Sam's Club argued that Cortez was not promoted not because of his age, but because of the active performance “coaching” in his file, in accordance with its “Coaching for Improvement” policy. According to the Club Manual, “Coaching for Improvement occurs when an Associate's behavior (job performance or misconduct) fails to meet the Company's expectations.” 4 Aplee. App. at 179. The manual goes on to explain that coaching for job performance is appropriate when an associate's behavior “does not meet the reasonable expectations/standards set for all Associates in the same or similar position.” Id. at 183. Misconduct is defined as “behavior other than job performance, which falls below stated expectations, or violates Company policy, does or may interfere with safe, orderly, or efficient operations or which creates a hostile or offensive environment for Associates, Customers, and/or Vendors.” Id. The Coaching for Improvement section of the Club Manual also has a subheading entitled “File Retention/Active Period.” That section provides that “Coaching for Improvement documentation must be maintained in the Associate's personnel file for 12 months under an ‘active’ status. Twelve months after the last Coaching for Improvement session, if the behavior does not reoccur, the Coaching for Improvement documentation becomes ‘inactive’.” Id. at 185.
Sam's Club adduced evidence that Cortez had received a written coaching on April 2, 2001, within one year of the promotion opportunities at issue, and it argued that under company policy, employees with an active coaching in their file are not eligible for promotion. This promotion eligibility aspect of the company's coaching policy is not mentioned in the Coaching for Improvement section of the Club Manual. Nonetheless, Sam's Club argued that it is a well-known, unwritten policy, and Cortez admitted on cross examination that there was such a policy when he was employed at Sam's Club. Cortez argued, however, that the coaching he received on April 2, 2001, was undeserved.
The written coaching itself, which was admitted into evidence, was issued by Greg Garner, Cortez's general manager. Garner's stated reason for the coaching was as follows:
I am challenging Robert's [Cortez's] overall performance as a merchandise manager. There are certain duties Robert is responsible [sic]. Robert went on vacation and did not plan his business accordingly. Robert did not leave any notes to be carried out. Robert did not complete the alcohol [move] that was asked of him. Robert did not leave specific training plans for his new associates to do. Robert's team leader ended up on vacation at the same time he was on vacation. Robert's overall performance as a manager needs to improve. These issues and opportunities were discussed with Robert in mid-February.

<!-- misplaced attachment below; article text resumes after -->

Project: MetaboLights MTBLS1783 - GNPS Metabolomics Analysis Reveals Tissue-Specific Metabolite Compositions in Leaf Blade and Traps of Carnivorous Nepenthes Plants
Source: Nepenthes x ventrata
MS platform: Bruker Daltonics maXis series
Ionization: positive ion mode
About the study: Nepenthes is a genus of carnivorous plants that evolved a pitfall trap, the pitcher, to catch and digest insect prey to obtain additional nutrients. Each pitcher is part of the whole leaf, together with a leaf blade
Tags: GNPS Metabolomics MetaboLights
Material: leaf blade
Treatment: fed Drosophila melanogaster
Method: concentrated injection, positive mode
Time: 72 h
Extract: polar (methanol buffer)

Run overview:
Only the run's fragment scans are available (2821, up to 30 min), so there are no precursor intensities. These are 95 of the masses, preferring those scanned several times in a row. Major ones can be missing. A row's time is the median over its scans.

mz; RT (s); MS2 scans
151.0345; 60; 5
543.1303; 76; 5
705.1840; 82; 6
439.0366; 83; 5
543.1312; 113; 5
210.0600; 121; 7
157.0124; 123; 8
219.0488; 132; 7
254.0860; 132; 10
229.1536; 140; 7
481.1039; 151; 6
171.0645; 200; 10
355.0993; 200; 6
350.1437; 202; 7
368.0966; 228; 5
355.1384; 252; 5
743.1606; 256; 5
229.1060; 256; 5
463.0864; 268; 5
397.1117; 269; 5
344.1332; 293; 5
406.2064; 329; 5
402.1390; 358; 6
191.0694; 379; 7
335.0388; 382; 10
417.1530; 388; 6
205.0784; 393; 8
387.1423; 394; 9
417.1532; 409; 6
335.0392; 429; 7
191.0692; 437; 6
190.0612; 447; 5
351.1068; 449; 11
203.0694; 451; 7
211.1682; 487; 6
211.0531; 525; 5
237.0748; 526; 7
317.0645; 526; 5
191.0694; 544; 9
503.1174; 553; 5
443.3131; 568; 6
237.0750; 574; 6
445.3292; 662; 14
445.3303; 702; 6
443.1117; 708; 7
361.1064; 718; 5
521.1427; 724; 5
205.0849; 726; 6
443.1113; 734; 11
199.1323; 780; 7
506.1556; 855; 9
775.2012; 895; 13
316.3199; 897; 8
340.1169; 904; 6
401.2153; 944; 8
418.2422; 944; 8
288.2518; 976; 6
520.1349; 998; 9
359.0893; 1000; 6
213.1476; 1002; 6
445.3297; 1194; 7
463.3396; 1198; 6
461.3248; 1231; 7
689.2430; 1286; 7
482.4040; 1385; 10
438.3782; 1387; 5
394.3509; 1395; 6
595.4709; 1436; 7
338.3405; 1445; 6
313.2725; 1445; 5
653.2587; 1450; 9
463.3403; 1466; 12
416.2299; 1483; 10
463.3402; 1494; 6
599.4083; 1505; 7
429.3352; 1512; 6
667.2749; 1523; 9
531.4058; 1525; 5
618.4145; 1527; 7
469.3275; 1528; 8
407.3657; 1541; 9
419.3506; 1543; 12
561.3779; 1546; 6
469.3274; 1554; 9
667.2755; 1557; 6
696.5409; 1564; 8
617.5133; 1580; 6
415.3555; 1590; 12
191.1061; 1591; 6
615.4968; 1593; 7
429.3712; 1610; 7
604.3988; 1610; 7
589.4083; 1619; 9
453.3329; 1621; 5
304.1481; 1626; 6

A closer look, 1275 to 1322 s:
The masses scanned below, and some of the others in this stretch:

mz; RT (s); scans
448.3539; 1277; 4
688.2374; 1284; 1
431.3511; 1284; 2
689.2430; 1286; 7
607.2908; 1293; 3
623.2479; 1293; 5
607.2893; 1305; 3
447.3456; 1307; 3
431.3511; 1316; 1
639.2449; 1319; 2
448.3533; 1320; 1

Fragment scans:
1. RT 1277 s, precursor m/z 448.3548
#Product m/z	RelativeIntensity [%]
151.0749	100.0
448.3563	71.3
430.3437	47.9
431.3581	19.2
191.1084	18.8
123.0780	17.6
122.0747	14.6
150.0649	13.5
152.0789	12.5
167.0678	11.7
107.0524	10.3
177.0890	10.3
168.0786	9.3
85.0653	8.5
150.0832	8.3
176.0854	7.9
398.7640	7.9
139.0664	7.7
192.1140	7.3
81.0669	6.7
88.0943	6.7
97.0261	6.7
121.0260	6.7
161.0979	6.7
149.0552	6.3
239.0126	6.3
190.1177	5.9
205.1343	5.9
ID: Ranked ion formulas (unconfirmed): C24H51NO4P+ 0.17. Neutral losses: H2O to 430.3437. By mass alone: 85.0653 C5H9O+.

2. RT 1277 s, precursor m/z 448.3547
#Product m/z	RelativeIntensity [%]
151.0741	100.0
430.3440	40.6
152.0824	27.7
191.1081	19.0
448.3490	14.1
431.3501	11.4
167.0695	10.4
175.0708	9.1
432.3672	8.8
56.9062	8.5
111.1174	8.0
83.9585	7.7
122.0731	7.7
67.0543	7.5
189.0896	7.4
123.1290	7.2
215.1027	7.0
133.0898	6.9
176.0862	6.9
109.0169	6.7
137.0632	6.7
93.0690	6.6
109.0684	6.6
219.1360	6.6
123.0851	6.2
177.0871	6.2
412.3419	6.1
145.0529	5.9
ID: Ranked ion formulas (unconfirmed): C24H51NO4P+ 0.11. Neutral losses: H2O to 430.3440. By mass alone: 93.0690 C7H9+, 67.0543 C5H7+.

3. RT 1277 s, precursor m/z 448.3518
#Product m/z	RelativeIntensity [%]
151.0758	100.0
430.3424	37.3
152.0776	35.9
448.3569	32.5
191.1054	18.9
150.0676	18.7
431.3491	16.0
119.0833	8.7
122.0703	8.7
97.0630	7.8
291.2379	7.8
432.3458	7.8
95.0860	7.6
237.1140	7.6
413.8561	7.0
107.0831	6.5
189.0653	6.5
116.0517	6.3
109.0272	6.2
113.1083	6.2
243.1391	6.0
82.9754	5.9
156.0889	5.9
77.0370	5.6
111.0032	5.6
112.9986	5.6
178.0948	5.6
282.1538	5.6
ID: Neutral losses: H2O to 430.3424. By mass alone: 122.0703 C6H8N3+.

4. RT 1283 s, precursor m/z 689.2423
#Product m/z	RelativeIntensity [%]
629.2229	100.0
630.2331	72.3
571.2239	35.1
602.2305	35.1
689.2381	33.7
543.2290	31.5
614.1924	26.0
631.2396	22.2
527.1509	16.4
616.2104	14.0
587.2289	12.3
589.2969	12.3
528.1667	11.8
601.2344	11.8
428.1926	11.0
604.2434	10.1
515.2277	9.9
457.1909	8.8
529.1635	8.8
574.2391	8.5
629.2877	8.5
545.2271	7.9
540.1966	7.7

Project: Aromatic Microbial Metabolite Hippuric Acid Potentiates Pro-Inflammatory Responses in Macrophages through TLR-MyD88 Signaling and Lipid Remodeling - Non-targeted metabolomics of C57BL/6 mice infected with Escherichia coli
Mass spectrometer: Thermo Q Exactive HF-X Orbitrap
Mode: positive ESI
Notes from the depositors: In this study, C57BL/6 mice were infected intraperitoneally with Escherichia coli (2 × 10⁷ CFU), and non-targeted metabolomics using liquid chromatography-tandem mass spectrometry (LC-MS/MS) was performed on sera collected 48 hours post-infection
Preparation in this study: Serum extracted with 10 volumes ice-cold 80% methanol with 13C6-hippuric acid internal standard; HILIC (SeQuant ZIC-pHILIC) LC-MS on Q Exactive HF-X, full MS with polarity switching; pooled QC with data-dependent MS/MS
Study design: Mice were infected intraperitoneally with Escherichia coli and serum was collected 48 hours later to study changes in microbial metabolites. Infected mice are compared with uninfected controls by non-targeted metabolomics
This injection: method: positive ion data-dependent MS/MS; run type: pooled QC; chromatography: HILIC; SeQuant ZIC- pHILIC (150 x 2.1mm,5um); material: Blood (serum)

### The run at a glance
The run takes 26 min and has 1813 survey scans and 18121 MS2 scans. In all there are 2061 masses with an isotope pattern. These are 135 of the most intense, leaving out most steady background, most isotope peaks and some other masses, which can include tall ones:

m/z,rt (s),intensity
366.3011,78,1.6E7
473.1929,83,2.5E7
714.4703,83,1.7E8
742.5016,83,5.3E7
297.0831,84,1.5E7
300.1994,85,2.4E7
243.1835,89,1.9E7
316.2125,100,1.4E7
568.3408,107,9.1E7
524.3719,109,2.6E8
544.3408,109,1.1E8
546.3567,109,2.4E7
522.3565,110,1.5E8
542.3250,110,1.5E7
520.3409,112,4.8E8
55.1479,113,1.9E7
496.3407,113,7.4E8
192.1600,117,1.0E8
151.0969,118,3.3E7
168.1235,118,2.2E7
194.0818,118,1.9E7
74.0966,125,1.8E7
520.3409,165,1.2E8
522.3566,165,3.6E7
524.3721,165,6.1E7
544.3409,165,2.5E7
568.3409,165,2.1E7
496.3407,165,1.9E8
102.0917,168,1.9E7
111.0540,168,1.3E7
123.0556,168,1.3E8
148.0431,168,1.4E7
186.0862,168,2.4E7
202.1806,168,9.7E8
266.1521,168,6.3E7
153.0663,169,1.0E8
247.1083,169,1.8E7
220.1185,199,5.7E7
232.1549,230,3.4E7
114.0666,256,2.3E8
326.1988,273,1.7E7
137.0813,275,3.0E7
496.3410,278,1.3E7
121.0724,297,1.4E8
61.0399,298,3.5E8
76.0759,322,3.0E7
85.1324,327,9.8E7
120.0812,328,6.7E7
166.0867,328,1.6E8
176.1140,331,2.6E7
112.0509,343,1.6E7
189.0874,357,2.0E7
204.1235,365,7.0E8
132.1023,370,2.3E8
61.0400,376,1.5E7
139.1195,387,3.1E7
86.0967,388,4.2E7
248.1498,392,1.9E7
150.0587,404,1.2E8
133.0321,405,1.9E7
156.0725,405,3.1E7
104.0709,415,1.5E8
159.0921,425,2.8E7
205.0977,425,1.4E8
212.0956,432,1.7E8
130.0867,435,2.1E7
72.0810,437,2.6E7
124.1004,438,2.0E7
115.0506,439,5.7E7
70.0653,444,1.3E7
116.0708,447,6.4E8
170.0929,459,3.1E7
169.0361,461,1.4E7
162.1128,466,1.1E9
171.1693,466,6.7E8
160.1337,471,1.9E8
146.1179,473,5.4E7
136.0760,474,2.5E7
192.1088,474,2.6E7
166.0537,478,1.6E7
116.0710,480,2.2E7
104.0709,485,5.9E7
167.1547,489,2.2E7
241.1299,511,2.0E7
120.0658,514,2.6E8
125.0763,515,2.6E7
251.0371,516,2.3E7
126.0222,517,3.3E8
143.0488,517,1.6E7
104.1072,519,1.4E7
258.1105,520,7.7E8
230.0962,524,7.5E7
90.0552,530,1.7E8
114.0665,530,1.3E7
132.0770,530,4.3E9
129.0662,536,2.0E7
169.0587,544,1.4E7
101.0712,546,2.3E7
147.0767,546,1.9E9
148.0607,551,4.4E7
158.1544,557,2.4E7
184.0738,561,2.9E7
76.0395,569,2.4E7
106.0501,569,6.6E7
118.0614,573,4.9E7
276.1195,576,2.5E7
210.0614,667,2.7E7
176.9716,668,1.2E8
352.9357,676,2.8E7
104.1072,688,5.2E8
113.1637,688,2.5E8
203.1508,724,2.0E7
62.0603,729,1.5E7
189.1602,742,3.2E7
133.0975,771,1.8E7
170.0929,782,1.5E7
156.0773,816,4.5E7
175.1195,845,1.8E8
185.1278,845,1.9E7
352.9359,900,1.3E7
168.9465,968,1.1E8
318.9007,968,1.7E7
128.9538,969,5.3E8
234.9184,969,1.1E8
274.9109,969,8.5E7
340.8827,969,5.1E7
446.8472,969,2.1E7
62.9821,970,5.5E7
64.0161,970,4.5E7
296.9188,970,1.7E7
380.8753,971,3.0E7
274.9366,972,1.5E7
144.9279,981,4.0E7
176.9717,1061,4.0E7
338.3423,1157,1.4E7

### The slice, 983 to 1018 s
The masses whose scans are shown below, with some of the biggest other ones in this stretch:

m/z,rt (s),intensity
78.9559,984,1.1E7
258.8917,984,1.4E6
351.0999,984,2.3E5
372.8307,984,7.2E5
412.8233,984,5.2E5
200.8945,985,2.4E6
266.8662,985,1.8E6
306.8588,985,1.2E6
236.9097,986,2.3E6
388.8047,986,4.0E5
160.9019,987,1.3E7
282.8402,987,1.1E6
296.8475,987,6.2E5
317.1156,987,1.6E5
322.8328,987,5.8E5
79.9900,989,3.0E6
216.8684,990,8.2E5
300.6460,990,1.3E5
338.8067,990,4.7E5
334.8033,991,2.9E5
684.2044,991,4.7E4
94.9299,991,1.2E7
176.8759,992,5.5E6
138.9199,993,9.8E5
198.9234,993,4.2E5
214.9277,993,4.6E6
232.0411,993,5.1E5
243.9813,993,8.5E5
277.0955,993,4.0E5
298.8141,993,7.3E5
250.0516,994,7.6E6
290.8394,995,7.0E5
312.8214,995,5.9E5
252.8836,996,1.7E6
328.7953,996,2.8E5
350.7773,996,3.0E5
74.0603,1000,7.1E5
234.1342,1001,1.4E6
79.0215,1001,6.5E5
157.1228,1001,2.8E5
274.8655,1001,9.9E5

Id. at 187. Cortez testified that he challenged this coaching when he received it because it was issued while he was on vacation and he believed that Garner had mischaracterized his performance. Specifically, Cortez testified that he had not completed the alcohol move that Garner mentioned because the store had been waiting for a layout from the home office. With respect to his vacation overlapping with his team leader's, Cortez testified that Garner had approved the team leader's vacation without his knowledge after he had left for vacation. He further testified that he confronted Garner when he returned from vacation and “told him that basically he should be doing the things that are needed to be done in the club while I'm gone in my absence or move another one of the managers over to my area to make sure that the area does not deteriorate.” Id. at 40.
Cortez also adduced evidence of Sam's Club's unwritten policy of coaching employees “out the door.” He testified that Garner would encourage an employee to quit, i.e., coach him out the door, “if he didn't like the associate or the associate did have a performance issue or for any other reason he wanted that associate removed from the club.” Id. at 50. He testified that he believed Garner was trying to coach him out the door in 2001 because his store was performing badly and Garner did not want to accept full responsibility. Cortez further testified that Doubleday went along with Garner's plan to coach him out the door because Doubleday wanted to “wash his hands” of Cortez and his allegations of discrimination. Id. at 76-77.
Garner testified that the “coaching out the door” policy was directed at employees who consistently failed to meet expectations. Such employees, he testified, are “either going to perform or they're not going to perform, and sometimes we have to coach people out the door because they're not successful in our business.” Id. at 170. Garner also testified that the decision of whether to coach an employee out the door was not always based on a supervisor's subjective criteria, but could be based on company expectations. He testified that he issued the April 2, 2001, coaching because Cortez went on vacation without leaving any specific instructions and left the alcohol display in an unpresentable condition.